Gap Inc. turned a disastrous event – a devastating August 2016 fire at its distribution center in Fishkill, NY – into an opportunity to improve its overall supply chain operations, an executive told attendees at Parcel Forum in Chicago.
“It was a very tough time,” said Kevin Kuntz, senior vice president of global logistics operations for Gap Inc., who works of the company’s facility in Gallatin, TN. “We literally set up a remote command center in Nashville that night. We started work on the business continuity plans we’d practiced a lot. People think they’ll never really need this, I was definitely one of those folks who though that way.”
Half a million square feet of the DC burned down, and another 500,000 square feet was damaged by smoke, but it was in a far end of the facility and amazingly no one was missing or hurt.
Kuntz said Gap Inc. was able to keep its operations up and running that fall and into holiday peak through a combination of diverting volume to its other main hubs in Gallatin and Fresno, CA, hundreds of additional hires, support from vendors and even competitors coming to the company’s aid by lending the use of their facilities.
The situation also revealed a ton about the quality of Gap’s fulfillment workers, Kuntz said.
“You learn there are some people who run to the crisis, and thankfully we had lot of them, working 12-hour days,” he said. “Some run away because it’s just too much work, so we were able to separate teams into those that produce and those that don’t. Fortunately for us the majority ran to the crisis and dug in. We managed to service our customers that holiday. This was an online facility, two months before the height of peak season.”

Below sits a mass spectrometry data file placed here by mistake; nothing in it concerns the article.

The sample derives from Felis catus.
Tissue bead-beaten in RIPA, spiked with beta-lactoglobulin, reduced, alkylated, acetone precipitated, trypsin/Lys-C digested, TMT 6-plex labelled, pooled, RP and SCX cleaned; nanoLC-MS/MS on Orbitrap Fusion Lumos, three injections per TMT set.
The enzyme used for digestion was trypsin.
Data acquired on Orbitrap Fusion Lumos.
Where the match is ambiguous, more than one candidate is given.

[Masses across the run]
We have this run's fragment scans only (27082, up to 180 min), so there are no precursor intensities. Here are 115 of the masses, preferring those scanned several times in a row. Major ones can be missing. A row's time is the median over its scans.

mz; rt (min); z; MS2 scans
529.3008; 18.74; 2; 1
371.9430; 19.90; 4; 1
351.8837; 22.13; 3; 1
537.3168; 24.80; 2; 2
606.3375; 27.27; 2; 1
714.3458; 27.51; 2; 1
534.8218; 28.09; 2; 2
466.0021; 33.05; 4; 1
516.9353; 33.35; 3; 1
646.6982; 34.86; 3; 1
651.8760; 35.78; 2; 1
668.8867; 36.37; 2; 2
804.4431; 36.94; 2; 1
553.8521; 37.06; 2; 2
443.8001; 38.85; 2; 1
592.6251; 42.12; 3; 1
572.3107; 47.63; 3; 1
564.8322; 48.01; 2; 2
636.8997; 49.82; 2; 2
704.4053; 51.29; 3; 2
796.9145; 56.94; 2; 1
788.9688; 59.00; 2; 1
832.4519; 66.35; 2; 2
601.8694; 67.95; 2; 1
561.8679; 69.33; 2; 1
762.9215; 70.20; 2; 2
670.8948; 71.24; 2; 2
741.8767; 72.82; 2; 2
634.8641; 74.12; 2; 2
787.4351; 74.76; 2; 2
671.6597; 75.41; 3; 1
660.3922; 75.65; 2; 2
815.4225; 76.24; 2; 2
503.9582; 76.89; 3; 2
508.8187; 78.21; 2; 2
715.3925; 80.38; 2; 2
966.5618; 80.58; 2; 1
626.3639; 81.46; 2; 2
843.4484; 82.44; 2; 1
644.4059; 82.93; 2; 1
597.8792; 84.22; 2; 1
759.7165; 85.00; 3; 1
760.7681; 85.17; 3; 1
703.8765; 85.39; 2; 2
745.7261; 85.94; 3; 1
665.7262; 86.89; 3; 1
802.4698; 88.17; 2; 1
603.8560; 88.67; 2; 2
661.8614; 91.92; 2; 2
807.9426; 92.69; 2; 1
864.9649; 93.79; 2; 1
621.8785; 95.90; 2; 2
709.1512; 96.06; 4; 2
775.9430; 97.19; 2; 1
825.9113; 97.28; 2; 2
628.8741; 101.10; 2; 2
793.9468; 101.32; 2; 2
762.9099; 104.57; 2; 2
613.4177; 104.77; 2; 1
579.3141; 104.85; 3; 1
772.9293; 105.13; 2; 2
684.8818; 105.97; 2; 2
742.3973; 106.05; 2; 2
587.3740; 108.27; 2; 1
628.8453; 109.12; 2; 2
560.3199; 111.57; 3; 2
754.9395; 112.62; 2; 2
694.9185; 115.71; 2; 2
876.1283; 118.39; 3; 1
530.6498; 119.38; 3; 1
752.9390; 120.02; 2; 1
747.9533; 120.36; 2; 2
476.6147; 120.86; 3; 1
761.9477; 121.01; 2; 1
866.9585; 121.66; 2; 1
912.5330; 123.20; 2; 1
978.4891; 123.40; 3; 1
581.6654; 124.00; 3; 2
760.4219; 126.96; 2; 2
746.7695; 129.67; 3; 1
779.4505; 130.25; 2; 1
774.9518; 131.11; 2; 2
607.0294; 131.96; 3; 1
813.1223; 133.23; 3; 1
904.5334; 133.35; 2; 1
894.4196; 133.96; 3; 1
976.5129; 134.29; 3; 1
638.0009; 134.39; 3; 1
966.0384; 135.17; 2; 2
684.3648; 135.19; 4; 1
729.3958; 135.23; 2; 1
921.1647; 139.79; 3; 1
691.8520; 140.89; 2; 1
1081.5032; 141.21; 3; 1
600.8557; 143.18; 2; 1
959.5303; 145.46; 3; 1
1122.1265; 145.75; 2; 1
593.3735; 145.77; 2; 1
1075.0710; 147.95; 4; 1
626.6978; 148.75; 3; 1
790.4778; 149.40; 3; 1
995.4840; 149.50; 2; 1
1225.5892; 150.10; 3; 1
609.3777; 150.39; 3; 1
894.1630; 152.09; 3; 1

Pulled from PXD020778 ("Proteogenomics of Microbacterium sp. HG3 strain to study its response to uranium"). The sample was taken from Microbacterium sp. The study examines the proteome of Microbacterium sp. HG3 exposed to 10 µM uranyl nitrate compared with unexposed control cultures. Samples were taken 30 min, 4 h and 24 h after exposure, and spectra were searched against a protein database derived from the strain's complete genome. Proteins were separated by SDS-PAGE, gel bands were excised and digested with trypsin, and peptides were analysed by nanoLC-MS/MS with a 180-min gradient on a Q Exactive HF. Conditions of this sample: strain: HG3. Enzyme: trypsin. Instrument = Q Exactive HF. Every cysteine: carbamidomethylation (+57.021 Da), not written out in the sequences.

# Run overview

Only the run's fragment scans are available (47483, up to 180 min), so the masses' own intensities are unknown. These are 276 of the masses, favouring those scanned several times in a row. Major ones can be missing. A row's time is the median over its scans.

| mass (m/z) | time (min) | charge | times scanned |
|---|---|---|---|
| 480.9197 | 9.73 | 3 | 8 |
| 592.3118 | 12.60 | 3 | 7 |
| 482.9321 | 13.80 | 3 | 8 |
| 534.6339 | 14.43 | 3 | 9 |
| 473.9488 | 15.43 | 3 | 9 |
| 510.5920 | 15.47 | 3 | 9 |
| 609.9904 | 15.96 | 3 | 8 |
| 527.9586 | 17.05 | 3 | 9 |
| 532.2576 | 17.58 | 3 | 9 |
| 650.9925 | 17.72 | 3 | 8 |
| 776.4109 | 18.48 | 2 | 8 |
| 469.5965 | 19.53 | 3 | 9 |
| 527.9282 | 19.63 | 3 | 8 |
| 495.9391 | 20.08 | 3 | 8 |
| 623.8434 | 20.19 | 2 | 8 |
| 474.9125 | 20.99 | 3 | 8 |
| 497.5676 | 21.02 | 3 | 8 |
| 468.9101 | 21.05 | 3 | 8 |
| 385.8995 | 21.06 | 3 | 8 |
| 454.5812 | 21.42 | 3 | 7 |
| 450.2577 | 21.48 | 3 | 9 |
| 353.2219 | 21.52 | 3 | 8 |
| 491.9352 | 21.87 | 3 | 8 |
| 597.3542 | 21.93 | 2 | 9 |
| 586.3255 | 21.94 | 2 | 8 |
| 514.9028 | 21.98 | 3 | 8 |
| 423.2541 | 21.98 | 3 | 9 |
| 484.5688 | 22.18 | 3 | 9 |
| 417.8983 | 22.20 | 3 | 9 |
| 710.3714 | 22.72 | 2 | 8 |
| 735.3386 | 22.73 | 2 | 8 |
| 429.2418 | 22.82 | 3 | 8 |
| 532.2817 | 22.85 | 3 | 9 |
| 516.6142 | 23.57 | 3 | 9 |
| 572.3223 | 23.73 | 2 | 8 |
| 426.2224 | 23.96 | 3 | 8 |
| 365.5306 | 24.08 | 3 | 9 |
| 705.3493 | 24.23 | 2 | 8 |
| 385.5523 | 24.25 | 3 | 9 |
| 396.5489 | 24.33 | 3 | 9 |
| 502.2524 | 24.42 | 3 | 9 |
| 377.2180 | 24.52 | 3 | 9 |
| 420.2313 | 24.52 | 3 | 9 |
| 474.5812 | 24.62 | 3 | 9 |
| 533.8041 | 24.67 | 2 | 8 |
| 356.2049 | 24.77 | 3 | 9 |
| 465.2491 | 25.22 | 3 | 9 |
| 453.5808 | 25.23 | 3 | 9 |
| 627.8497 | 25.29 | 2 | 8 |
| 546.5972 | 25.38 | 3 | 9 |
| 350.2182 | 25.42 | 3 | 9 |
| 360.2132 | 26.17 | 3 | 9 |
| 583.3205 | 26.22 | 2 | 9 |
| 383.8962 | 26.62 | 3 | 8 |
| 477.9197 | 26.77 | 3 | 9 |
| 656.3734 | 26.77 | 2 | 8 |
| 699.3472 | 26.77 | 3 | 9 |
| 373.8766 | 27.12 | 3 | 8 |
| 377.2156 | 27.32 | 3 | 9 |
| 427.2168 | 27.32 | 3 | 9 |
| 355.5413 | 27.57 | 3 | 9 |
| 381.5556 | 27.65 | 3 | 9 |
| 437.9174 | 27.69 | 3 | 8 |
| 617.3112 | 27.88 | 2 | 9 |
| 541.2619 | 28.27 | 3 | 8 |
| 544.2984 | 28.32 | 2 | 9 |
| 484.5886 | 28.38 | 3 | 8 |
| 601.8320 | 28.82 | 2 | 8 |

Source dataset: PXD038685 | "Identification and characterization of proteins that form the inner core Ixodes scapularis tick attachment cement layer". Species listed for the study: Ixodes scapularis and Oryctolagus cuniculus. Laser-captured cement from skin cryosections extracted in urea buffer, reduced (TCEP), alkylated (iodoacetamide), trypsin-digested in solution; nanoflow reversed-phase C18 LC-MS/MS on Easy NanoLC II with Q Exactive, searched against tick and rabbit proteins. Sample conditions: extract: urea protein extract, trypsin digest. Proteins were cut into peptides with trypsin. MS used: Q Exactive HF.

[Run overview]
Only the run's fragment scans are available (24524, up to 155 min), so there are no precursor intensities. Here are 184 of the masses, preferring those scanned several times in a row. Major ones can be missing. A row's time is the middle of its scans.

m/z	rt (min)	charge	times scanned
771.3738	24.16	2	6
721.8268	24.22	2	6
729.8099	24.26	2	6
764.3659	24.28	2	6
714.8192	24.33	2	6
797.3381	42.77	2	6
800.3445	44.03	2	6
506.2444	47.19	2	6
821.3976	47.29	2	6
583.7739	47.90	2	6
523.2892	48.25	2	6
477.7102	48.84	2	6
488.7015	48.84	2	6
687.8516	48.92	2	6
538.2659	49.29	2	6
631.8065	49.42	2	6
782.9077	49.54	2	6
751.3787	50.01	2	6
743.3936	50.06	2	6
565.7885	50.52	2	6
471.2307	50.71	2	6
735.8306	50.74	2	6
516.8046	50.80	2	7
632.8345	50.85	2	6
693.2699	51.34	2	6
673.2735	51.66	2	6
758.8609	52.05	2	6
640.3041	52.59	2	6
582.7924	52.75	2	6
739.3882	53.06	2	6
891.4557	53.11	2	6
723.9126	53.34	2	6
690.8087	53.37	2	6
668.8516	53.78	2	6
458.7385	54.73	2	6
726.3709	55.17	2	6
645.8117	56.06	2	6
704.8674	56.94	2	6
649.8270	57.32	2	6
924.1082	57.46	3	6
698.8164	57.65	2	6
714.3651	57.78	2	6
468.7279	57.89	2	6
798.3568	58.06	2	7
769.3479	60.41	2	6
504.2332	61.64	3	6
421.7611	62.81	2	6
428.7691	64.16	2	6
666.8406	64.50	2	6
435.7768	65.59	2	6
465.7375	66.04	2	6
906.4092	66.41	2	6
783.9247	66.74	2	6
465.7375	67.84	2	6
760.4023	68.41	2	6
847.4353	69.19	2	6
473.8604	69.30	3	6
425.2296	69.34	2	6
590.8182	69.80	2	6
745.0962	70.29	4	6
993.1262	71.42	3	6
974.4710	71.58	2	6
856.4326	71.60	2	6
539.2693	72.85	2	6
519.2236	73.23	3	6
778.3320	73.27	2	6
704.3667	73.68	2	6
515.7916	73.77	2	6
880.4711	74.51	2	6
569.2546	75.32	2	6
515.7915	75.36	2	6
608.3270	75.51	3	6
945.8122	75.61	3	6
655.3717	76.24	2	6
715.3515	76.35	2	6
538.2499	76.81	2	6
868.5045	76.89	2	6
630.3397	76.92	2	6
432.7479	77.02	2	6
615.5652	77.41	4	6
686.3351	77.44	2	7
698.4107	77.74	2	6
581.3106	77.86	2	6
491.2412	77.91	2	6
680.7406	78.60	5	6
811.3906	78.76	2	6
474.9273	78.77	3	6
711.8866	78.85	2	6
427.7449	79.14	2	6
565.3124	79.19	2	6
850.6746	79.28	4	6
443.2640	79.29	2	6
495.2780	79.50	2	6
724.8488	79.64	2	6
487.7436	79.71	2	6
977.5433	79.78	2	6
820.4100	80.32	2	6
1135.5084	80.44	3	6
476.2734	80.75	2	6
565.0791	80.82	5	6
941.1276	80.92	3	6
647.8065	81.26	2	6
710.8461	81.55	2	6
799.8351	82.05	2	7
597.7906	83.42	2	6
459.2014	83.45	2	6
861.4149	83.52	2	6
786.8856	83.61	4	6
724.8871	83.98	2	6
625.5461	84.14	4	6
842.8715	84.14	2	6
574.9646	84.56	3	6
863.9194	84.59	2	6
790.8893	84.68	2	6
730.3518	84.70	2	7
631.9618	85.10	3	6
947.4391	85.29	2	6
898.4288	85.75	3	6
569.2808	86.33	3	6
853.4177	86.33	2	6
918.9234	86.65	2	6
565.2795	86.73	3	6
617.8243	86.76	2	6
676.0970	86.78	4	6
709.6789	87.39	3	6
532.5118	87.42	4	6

Kuntz said Gap Inc. was already on a path to reinventing its supply chain to meet the demands of an omnichannel world; the Fishkill fire just ratcheted up the urgency.
“One of the drivers is, how tight the labor market is,” he said. “As the industry goes through a transformation with more volume in ecommerce, the people need (for fulfillment) is five times retail. So how do we slow it down? Through investment in technology, reallocating people and teaching them to work with robotics and AI.”
One of the main takeaways from the experience, Kuntz said, is that Gap Inc. showed that the common business wisdom that a large company can’t pivot as quickly as a hungry startup isn’t always true.
To that point, he said the highly automated facility in Gallatin – including robotic arms handling item sortation – was designed and built in less than a year. Gap Inc. has been ramping up volume since the facility opened in 2017, simulating peaks and identifying and overcoming pinch points. Now it’s able to handle up to 500,000 items a day, a throughput capability that will be put to the test this holiday season.
“Scale for us was an advantage,” he said. “They say you’re too big to be nimble, there’s no way you can innovate. We were on a journey pre-fire to do just that, we were becoming more efficient, responding to the labor shift. We found through the fire and the challenge that our scale actually was something to be celebrated. It allowed us to do things other folks couldn’t do.”